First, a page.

Getting started with #DynamoDB in C#

DynamoDB is a good way to get started with NoSQL databases, and being hosted in AWS, means that you don’t have to worry about servers or backups.

Now, a few assumptions before starting. I’m assuming that you’ve set up a test table, with at least item, with primary key called id of type string. I’m also assuming your development machine has stored AWS credentials, (AWS configure), since they won’t be in the code.

So, step 1, we’ll install two NUGET packages;

Install-Package AWSSDK.DynamoDBv2
Install-Package Newtonsoft.Json

Then, we’ll set up a private static reference to our client as follows;

private static readonly AmazonDynamoDBClient Client = new AmazonDynamoDBClient();

The code supplied on Amazon for listing tables is designed to list any number of tables, however, this simplified version will read up to 100 tables. But here is a simplified version;

private static void ListMyTables()
var response = Client.ListTablesAsync().Result;

Now, Imagine we want to read an item from the table, by id and return the data as JSON, we’d use;

private static string GetJsonById(string tableName, string id)
var request = new QueryRequest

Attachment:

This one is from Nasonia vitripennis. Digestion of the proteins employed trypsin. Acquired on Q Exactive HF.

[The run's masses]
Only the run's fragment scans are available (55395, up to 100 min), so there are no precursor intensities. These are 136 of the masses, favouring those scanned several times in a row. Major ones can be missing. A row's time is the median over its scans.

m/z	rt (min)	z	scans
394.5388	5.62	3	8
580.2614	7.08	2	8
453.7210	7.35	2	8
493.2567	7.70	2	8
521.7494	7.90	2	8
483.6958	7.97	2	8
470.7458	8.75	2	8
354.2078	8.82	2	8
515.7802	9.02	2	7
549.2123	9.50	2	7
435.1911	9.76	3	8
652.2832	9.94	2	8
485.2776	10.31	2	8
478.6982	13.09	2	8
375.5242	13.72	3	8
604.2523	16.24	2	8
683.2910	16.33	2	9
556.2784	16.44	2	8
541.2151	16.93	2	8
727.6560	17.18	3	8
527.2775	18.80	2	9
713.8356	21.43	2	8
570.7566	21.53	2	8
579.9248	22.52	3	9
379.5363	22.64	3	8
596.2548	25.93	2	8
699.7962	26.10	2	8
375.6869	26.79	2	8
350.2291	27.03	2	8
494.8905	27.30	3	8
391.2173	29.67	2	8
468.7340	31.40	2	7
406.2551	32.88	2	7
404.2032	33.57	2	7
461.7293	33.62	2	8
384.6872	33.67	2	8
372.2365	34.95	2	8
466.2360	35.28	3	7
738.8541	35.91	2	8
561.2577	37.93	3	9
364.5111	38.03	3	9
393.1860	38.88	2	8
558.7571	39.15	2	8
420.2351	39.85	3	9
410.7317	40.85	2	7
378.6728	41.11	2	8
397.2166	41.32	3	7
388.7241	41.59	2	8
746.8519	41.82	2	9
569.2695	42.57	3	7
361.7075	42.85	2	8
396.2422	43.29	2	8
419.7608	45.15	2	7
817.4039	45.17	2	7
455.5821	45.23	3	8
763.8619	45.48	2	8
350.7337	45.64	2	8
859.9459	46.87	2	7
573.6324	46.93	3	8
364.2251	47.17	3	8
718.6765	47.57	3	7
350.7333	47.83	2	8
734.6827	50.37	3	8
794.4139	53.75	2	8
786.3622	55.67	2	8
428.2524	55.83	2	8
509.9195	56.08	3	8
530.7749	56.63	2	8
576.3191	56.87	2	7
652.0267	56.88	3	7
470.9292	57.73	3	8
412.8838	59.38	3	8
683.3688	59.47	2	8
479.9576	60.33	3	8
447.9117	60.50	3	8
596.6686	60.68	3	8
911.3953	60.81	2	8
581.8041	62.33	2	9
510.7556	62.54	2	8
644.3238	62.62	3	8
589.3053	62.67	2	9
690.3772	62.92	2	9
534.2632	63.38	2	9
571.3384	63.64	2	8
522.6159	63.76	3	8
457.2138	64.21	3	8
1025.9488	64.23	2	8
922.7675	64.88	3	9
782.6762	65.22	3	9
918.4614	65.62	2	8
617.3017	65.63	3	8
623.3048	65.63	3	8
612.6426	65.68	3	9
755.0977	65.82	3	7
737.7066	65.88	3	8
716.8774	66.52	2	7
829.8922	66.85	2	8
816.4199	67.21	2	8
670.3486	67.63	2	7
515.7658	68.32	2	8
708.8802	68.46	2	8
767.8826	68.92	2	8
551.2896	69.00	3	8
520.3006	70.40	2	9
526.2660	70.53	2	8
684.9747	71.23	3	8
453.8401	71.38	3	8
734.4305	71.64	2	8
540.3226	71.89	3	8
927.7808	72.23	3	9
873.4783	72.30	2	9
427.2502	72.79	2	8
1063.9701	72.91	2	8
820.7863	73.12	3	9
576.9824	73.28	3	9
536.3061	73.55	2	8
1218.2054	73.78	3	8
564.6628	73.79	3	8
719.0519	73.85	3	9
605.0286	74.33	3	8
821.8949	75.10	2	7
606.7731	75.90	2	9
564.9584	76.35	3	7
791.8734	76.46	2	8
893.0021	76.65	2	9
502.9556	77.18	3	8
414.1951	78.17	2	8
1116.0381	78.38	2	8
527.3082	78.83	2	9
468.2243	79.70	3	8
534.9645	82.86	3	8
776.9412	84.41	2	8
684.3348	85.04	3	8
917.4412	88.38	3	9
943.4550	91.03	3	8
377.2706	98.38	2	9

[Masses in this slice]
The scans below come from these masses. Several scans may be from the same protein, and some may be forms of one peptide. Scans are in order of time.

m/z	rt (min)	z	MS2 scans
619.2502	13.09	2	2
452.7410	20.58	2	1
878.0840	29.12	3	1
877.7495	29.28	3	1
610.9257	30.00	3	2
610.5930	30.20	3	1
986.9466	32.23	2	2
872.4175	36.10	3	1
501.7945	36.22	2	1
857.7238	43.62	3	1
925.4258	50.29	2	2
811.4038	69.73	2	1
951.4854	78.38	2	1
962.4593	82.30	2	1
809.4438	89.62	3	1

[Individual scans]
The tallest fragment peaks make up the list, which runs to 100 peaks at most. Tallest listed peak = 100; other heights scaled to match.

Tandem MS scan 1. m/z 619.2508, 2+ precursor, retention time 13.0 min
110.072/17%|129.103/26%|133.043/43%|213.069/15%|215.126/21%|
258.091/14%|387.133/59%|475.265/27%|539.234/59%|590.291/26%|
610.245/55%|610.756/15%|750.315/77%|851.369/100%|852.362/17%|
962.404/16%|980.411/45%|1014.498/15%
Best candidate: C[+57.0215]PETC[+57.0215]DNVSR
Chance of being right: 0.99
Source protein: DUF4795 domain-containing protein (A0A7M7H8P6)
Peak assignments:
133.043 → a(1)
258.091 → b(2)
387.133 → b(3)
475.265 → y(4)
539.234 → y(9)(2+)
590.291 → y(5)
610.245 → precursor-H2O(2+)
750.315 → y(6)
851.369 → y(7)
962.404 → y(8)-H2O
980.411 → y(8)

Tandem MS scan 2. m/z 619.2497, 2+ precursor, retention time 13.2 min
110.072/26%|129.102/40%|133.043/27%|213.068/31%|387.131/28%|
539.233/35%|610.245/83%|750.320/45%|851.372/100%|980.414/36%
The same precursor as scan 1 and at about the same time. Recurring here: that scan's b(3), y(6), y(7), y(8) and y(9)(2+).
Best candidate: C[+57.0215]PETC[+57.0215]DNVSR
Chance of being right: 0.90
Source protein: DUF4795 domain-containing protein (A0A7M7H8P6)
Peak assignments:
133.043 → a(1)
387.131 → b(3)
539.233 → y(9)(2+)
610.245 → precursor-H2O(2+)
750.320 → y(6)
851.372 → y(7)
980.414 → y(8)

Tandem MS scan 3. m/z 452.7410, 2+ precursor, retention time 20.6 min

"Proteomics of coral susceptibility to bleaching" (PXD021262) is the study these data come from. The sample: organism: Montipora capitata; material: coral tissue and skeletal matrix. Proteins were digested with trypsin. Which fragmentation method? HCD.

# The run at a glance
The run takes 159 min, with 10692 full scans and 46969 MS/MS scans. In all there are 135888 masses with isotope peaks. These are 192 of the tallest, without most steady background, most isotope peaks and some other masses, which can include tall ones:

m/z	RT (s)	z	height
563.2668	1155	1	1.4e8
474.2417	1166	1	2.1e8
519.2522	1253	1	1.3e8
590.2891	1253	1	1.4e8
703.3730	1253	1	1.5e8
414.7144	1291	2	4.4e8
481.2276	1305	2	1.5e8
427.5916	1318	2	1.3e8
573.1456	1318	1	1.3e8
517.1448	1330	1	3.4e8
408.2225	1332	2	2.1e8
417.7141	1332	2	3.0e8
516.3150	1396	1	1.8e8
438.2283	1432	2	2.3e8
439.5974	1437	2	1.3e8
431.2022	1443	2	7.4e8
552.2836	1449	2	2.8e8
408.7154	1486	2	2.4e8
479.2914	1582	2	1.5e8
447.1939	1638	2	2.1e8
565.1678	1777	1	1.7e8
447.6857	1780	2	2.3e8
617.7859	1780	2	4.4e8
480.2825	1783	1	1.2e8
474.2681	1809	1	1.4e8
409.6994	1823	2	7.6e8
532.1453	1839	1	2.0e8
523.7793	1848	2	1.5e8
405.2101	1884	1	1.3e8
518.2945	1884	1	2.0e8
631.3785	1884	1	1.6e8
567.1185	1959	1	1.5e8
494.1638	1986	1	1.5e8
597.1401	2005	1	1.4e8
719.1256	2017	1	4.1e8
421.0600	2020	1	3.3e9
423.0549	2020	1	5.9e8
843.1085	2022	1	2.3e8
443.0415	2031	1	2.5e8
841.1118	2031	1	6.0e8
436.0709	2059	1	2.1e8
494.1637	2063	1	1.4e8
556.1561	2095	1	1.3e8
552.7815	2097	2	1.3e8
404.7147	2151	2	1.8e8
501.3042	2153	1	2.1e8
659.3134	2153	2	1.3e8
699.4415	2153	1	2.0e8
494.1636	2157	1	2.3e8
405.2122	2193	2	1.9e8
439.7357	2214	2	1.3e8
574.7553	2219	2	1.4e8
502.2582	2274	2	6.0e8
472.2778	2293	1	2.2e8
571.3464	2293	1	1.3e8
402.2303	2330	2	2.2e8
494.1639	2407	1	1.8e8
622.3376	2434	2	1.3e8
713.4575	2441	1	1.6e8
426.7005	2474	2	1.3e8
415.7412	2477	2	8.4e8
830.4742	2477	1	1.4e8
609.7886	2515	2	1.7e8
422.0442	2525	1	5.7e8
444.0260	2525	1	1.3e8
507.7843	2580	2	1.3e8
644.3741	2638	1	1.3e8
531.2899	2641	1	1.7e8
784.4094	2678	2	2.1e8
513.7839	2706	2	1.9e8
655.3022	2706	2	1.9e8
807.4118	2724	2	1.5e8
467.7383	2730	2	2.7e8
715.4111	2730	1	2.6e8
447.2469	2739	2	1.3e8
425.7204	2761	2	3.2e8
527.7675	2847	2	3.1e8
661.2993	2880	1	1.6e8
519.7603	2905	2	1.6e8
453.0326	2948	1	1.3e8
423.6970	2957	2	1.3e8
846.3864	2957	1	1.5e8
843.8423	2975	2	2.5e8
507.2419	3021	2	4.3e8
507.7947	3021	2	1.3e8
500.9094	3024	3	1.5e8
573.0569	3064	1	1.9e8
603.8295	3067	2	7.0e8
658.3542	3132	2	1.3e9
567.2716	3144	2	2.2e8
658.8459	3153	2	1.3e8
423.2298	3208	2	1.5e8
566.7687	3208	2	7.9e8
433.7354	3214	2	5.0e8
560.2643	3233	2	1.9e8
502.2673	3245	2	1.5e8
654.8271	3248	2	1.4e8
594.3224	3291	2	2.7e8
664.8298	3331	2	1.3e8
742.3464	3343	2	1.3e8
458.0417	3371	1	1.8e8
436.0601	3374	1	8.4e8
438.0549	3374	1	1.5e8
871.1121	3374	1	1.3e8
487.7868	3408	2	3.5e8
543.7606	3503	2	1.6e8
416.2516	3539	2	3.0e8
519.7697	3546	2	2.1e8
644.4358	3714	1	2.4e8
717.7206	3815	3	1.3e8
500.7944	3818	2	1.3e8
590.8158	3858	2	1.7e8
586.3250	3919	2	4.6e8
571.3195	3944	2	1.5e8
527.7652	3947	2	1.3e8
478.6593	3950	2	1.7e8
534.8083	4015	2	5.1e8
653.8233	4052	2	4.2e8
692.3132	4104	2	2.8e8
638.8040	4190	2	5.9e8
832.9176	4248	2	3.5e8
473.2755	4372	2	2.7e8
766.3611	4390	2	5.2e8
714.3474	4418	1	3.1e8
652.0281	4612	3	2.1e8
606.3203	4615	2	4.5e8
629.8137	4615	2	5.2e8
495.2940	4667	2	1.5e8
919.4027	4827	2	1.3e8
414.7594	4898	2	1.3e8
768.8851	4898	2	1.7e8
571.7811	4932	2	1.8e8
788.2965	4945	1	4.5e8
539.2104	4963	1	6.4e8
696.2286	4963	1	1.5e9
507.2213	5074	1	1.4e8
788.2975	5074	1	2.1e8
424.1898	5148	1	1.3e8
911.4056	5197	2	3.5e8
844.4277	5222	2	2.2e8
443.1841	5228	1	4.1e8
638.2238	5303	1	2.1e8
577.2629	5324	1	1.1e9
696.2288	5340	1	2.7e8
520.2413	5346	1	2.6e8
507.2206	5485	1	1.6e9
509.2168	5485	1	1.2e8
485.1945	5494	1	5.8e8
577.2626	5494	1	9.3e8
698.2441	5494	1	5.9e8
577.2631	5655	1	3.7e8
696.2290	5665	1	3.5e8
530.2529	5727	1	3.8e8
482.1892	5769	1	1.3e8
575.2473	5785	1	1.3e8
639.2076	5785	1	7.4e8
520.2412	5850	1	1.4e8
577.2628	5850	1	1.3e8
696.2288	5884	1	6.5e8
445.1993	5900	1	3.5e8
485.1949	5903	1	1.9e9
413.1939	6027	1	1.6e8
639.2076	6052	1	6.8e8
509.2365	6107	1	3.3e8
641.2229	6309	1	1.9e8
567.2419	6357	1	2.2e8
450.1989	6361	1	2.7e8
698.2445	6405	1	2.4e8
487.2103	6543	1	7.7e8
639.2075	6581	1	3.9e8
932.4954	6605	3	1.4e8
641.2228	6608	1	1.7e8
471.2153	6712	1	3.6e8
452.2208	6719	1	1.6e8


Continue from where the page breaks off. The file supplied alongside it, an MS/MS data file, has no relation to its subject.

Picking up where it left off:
TableName = tableName,
KeyConditionExpression = “id = :v_Id”,
ExpressionAttributeValues = new Dictionary<string, AttributeValue> {
{“:v_Id”, new AttributeValue { S = id }}}

var response = Client.QueryAsync(request).Result;

return JsonConvert.SerializeObject(response.Items, Formatting.Indented);

Where we pass the table name, and the id, and it returns as JSON.

And finally, let’s imagine we want to write to the table, with some JSON;

private static void CreateItemFromJson(string tableName, string jsonText)
var item = Document.FromJson(jsonText);
var table = Table.LoadTable(Client, tableName);
var ignore =table.PutItemAsync(item).Result;

And that’s the basic read/write functionality of DynamoDB.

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